Argumentative Essay on Women Are Better Leaders Than Men

4624 Words Jun 4th, 2013 19 Pages
A. H. Ekpo & 0. J. UmohINTRODUCTION
This article overviews the growth and development of the Nigerian economy from inde pendence to present times. Specifically, the following periods are discussed: the pro-oil boom decade (1960-70); the period of the oil boom (1971 1977); the period of stabilisation and structural adjustment (1986 - 1993) and the period of guided deregulation (1994 -1998).GENERAL PERFORMANCE OF THE ECONOMY
The Nigerian economy has had a truncated history. In the period 1960-70, the Gross Domestic Product (GDP) recorded 3.1 per cent growth annually. During the oil boom era, roughly 1970-78, QDP grew positively by 6.2 per cent annually - a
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No democratic system has fallen in a country where per capita income exceeds $6055”.

While the quote is not a prediction, the message is strong for Nigeria with per capita income of less than $1,500. If we are lucky and the oil boom continues, then the economy will continue to ‘grow’. The structure of the economy is such that any sustained collapse of oil prices in the medium term will lead to a catastrophic implosion of the economy. Here lies the challenge. Do we have any political party with a credible plan for the emergence of a new economy? Can such a party emerge from the current rentier, consumption-oriented political economy?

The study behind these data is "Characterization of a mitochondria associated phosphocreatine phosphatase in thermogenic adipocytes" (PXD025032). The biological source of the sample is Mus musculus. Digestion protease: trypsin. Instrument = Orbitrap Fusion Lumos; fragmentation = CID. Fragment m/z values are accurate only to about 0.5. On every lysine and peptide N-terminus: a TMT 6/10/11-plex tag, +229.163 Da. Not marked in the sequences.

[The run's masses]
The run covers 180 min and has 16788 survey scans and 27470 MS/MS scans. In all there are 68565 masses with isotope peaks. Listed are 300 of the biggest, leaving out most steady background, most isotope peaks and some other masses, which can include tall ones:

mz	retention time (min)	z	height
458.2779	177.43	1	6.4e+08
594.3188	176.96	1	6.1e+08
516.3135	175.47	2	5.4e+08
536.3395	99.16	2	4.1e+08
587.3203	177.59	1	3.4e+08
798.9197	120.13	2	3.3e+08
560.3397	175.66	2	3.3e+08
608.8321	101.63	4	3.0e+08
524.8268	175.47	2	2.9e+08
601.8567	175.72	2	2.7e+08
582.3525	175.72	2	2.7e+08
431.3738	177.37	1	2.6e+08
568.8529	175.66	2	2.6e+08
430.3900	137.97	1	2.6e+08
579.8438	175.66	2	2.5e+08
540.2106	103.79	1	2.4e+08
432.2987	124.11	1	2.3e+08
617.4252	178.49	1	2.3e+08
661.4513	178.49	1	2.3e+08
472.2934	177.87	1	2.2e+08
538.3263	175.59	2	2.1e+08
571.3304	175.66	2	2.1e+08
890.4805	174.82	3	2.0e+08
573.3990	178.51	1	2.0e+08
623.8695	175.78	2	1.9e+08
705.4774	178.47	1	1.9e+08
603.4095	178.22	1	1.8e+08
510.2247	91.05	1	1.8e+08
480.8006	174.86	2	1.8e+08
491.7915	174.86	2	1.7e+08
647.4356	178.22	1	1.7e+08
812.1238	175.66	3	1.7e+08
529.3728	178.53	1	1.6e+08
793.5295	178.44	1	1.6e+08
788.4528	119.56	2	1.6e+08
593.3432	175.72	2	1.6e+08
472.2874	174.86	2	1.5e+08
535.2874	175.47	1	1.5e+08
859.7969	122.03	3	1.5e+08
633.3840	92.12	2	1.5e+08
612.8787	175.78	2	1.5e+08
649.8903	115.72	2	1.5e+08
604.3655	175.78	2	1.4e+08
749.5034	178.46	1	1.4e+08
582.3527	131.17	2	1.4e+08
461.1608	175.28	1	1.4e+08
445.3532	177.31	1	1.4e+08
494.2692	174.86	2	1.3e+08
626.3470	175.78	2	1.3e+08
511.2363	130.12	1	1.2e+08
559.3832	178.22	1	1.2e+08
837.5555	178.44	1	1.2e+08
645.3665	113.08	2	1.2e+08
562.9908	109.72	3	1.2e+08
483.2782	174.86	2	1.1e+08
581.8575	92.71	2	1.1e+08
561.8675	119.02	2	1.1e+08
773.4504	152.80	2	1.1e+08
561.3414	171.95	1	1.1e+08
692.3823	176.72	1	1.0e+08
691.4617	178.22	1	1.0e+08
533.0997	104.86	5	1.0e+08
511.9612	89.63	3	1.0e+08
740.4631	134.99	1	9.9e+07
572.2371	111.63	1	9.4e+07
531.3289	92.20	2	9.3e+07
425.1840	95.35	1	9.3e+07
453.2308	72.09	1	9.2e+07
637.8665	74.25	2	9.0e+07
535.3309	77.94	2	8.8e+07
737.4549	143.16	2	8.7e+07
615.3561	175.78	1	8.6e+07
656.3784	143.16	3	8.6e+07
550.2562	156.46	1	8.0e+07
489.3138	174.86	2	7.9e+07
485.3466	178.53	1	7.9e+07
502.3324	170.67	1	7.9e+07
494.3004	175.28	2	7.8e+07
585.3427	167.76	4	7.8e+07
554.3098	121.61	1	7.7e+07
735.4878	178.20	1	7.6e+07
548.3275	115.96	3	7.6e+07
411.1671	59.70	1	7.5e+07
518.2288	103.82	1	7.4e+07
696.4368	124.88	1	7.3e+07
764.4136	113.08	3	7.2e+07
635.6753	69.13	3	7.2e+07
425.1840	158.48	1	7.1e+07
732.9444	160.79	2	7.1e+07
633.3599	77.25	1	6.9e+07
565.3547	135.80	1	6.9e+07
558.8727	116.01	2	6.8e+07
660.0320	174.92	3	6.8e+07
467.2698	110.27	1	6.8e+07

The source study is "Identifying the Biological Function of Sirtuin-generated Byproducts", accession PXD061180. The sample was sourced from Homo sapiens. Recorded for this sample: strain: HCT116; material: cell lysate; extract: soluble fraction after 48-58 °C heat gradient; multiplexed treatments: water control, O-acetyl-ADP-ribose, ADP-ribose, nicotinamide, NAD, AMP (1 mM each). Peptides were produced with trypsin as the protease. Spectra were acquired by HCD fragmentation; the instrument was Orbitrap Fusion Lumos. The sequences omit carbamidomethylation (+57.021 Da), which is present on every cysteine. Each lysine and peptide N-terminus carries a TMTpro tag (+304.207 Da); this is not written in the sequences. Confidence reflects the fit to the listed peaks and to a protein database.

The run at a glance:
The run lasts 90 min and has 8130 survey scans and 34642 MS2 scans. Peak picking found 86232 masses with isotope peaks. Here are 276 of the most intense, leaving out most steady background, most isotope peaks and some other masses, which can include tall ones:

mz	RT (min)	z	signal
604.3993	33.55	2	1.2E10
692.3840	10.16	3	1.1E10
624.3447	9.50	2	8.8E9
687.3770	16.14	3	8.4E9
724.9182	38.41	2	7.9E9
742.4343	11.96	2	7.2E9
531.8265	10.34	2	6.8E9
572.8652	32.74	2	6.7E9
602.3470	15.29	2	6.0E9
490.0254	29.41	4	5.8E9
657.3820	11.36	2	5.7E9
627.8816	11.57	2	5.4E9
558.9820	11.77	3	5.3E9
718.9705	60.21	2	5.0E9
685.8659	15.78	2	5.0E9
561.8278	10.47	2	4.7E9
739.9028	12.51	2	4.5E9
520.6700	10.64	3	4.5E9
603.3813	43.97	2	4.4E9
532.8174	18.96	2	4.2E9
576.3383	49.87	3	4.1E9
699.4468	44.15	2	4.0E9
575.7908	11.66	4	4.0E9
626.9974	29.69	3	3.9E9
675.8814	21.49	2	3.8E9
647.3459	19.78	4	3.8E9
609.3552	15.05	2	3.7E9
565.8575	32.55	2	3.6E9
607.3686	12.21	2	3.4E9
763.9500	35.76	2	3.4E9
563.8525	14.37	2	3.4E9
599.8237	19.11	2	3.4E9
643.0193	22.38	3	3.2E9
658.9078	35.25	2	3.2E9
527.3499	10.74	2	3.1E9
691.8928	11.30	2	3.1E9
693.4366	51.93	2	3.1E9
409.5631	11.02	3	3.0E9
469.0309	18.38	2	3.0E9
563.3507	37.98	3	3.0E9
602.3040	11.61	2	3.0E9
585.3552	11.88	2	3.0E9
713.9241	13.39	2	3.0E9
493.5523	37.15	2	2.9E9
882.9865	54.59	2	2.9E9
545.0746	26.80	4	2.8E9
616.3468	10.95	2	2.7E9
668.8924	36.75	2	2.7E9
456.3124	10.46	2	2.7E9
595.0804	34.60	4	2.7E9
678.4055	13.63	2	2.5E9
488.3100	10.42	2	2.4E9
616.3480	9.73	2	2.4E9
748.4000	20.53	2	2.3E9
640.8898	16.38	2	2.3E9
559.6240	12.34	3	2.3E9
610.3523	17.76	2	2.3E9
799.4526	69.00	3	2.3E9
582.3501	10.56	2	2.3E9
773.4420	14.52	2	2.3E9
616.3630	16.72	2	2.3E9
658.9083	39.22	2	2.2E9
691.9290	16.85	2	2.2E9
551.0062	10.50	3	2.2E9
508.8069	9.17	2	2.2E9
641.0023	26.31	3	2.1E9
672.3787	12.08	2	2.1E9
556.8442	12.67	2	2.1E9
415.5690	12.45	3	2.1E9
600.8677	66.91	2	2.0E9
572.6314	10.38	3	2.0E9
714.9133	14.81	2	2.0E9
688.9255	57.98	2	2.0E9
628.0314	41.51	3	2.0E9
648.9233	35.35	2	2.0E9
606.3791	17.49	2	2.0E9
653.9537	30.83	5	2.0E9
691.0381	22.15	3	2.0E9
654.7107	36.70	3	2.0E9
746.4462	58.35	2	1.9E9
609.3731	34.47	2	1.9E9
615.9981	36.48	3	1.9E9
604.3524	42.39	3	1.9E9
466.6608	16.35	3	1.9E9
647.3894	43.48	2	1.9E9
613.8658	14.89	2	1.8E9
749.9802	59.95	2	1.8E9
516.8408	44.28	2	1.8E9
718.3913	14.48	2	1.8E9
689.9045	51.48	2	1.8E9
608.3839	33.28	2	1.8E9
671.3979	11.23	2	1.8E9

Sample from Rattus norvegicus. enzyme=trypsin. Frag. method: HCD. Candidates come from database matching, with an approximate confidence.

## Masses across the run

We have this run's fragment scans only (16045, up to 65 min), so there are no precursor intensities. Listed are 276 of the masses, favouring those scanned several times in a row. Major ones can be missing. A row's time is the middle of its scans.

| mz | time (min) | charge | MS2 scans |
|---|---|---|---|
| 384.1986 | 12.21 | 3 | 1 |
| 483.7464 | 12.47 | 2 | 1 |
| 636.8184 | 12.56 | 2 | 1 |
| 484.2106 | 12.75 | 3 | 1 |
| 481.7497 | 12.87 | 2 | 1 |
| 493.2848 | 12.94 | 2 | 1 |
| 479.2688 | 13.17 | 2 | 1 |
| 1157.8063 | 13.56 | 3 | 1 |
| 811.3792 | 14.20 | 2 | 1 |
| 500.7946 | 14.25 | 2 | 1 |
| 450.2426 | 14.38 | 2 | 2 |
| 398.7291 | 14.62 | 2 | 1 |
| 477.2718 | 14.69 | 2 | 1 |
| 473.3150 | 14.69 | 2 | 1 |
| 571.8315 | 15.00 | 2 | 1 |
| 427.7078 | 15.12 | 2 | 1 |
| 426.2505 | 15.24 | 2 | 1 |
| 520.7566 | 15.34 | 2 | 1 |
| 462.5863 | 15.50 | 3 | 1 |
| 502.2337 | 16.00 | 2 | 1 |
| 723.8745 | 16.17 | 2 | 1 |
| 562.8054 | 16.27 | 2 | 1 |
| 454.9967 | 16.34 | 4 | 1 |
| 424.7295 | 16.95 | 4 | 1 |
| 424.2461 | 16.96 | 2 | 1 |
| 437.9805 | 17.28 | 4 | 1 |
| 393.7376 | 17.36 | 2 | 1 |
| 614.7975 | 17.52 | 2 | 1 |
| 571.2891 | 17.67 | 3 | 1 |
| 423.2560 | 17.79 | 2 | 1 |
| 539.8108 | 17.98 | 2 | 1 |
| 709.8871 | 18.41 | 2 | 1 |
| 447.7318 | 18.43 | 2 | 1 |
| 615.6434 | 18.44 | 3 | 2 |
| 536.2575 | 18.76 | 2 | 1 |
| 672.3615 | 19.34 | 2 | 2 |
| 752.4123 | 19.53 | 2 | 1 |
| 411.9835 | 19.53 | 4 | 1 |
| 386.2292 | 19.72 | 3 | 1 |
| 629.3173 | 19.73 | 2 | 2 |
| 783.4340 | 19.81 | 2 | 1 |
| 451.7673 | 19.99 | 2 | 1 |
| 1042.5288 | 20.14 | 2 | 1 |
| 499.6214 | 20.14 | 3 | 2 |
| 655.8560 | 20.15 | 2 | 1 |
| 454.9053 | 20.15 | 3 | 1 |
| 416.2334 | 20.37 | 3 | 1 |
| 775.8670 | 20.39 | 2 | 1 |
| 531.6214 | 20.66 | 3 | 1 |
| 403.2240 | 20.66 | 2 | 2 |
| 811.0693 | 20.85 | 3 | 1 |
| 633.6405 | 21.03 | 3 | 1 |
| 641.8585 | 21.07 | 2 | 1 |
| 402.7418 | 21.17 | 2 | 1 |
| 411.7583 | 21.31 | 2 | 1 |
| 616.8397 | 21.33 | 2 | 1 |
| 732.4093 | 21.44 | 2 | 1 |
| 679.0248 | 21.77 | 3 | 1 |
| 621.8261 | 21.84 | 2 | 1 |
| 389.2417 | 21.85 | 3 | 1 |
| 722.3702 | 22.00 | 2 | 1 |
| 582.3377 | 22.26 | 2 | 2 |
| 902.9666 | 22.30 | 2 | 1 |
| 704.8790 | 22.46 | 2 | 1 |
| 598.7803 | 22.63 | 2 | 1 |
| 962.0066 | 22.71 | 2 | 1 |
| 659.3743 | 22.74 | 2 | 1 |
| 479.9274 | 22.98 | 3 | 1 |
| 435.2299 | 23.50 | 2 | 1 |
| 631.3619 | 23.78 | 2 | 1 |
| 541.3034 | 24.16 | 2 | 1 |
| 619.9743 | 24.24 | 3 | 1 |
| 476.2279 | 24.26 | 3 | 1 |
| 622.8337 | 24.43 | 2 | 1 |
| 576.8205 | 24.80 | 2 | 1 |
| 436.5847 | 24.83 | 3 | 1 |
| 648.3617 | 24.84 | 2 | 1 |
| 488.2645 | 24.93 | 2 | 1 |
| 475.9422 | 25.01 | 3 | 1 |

Currently, the party system in Nigeria is going through an important evolution. The ruling PDP is fighting for survival and will either fundamentally reform its machinery or risk implosion. Major opposition parties are ‘merging’ into the APC-- to provide a strong challenge to the dominance of the PDP. Are these posturing merely to strengthen the platform to retain or grab power? Will any of the two parties – APC and PDP—for the first time since 1999 provide a platform for mobilising the masses around alternative visions and credible, means-tested plans for a better future?

So far,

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